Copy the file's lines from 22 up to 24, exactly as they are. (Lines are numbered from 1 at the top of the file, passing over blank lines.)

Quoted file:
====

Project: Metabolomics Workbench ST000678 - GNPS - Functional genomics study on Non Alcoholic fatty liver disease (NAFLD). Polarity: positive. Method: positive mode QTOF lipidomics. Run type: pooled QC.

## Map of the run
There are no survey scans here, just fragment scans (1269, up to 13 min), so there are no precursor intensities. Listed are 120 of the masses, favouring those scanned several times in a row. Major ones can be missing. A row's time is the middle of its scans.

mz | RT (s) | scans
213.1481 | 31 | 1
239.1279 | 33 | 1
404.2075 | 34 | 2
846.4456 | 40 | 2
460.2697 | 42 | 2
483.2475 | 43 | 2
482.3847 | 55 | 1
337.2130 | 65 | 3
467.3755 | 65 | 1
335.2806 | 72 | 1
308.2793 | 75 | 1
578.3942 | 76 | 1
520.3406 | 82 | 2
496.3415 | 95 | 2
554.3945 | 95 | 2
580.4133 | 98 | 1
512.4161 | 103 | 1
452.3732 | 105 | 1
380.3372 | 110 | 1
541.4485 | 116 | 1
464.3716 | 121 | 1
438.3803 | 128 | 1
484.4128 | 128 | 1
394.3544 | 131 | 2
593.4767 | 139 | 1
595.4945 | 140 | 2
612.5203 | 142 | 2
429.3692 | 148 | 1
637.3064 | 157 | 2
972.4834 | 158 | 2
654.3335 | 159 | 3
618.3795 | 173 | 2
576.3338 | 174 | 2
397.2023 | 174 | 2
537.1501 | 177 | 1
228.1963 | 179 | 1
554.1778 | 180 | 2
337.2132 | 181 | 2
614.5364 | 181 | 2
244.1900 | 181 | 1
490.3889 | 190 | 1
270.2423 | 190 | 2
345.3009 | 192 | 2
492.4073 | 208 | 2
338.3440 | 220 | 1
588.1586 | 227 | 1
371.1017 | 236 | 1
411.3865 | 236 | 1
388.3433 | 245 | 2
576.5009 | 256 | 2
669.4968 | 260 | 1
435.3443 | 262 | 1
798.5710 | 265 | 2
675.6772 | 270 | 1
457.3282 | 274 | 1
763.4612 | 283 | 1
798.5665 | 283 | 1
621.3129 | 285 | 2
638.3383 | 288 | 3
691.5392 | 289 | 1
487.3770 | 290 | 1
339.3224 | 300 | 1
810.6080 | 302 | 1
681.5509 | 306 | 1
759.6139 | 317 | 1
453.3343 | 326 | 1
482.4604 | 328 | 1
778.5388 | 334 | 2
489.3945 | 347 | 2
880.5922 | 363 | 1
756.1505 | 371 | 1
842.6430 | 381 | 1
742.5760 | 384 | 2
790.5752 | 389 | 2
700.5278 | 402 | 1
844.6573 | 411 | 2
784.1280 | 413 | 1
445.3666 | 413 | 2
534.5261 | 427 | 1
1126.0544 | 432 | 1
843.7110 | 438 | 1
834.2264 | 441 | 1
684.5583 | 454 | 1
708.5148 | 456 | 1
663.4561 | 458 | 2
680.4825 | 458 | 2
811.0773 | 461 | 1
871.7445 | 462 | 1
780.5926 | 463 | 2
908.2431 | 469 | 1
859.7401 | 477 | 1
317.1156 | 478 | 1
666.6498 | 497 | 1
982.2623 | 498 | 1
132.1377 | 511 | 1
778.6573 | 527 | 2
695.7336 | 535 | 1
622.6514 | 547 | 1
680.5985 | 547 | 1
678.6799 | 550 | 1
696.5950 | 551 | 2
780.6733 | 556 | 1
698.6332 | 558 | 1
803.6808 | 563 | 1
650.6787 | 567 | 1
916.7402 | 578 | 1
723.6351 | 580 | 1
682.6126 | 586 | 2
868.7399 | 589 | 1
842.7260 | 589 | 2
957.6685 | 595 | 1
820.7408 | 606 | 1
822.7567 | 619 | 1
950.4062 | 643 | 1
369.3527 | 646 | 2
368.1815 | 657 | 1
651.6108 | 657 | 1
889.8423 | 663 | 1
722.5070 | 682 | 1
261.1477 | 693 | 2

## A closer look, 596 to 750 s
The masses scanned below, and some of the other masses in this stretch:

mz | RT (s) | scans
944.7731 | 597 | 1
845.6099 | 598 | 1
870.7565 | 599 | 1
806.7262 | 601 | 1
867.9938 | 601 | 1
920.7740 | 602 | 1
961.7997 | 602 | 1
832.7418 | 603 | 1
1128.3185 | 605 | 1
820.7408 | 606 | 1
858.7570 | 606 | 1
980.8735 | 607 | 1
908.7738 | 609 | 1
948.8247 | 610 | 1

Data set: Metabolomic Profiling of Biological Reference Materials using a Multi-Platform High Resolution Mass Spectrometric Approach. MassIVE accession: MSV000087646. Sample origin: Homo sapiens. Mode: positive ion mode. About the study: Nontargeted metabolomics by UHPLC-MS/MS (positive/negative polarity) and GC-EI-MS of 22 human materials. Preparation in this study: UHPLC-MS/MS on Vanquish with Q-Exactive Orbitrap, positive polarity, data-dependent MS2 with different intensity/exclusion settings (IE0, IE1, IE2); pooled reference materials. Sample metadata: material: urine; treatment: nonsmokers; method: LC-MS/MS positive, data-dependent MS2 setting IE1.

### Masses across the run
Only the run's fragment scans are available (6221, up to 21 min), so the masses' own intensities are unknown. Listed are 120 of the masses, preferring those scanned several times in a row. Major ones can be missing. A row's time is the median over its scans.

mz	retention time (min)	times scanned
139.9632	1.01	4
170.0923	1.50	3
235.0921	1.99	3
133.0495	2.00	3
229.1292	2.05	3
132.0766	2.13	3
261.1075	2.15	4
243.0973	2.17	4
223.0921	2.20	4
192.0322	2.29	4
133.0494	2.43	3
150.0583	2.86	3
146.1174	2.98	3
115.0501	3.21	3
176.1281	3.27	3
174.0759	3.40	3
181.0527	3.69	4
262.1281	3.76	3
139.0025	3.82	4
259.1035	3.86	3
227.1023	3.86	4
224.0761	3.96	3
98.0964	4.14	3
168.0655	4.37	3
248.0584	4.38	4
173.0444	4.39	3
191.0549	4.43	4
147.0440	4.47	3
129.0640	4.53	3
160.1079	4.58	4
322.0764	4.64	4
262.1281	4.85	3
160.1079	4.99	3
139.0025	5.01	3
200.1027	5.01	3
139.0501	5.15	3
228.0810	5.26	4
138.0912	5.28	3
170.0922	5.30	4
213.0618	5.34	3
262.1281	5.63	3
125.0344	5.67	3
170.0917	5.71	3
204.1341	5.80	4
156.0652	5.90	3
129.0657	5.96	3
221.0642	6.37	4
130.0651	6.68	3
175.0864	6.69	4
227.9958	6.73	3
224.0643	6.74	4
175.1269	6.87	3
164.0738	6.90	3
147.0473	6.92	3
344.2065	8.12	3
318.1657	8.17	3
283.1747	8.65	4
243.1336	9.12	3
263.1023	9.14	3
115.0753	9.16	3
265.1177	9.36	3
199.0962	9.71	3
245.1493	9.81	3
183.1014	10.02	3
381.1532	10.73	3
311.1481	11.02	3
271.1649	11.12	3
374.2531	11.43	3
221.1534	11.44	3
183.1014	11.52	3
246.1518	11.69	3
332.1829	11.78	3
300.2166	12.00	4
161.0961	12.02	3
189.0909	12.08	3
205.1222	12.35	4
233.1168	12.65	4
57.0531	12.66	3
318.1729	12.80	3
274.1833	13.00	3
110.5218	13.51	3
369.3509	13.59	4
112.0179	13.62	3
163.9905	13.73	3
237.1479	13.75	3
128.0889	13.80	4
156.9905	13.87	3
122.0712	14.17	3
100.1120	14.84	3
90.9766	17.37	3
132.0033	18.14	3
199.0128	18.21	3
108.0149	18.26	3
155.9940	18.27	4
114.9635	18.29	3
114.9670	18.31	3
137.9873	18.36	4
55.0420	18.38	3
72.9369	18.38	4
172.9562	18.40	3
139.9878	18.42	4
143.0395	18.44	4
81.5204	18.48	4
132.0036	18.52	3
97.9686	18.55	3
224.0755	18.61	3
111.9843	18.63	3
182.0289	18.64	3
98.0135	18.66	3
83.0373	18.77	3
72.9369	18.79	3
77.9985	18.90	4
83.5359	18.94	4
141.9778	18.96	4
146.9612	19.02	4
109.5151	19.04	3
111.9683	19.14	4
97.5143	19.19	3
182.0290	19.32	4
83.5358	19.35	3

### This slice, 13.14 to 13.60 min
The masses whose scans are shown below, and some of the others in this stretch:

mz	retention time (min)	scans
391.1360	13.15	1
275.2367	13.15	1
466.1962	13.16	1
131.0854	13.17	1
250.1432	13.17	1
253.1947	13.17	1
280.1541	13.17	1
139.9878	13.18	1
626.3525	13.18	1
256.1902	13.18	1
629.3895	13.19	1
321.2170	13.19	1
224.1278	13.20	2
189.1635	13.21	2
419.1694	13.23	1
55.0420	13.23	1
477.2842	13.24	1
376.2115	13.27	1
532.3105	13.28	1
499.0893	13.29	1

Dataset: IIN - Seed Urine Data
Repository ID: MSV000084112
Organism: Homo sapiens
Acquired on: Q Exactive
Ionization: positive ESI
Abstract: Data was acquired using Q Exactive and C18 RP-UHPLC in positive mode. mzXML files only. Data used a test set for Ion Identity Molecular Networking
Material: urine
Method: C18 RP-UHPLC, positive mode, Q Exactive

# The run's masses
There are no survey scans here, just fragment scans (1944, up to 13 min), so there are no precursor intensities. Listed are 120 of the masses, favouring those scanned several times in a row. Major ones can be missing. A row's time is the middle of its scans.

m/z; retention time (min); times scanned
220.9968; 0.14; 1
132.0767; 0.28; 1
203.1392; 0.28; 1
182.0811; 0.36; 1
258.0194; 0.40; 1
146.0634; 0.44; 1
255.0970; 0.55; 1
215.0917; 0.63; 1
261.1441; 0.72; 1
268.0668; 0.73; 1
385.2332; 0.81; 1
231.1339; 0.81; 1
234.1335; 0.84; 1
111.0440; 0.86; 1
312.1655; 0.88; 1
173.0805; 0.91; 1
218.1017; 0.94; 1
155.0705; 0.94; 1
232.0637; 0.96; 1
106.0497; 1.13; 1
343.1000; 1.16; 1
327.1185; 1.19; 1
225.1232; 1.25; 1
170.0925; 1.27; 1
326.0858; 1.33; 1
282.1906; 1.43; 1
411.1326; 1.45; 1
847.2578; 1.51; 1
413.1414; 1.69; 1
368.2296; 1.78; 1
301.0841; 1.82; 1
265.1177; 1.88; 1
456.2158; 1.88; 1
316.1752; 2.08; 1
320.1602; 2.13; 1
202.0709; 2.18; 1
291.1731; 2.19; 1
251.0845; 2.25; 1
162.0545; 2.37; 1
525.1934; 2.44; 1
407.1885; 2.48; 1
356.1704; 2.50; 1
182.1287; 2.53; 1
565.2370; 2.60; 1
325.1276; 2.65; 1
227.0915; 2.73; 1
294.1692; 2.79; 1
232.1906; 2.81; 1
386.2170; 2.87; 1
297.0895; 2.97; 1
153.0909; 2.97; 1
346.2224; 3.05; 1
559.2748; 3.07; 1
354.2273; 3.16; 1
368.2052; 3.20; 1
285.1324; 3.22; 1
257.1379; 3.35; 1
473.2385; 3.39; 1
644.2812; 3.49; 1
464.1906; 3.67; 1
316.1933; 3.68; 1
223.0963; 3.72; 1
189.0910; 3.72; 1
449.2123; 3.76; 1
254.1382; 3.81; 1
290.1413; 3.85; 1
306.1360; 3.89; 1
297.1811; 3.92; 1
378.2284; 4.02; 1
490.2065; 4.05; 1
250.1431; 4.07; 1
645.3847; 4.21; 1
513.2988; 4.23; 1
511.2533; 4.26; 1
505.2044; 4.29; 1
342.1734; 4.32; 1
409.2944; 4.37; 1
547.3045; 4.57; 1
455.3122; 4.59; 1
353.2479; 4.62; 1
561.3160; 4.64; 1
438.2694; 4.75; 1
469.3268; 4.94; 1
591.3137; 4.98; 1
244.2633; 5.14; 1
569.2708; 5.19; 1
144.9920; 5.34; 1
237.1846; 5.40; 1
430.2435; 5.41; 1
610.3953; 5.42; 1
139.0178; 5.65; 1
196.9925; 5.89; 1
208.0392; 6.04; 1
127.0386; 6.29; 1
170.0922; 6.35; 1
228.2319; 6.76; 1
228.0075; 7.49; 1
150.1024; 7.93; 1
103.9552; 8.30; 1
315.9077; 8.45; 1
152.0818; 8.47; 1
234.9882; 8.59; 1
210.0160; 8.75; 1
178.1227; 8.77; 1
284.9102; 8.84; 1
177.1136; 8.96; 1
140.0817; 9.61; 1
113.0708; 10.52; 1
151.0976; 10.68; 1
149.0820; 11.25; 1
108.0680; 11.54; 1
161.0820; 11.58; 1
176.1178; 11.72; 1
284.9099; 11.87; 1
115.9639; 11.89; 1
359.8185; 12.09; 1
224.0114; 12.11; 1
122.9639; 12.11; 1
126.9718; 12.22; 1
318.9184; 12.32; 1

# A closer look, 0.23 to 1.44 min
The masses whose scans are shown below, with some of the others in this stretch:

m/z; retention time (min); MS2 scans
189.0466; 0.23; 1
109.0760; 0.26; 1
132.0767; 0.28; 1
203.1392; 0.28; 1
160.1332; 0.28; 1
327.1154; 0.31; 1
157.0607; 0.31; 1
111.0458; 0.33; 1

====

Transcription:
452.3732 | 105 | 1
380.3372 | 110 | 1
541.4485 | 116 | 1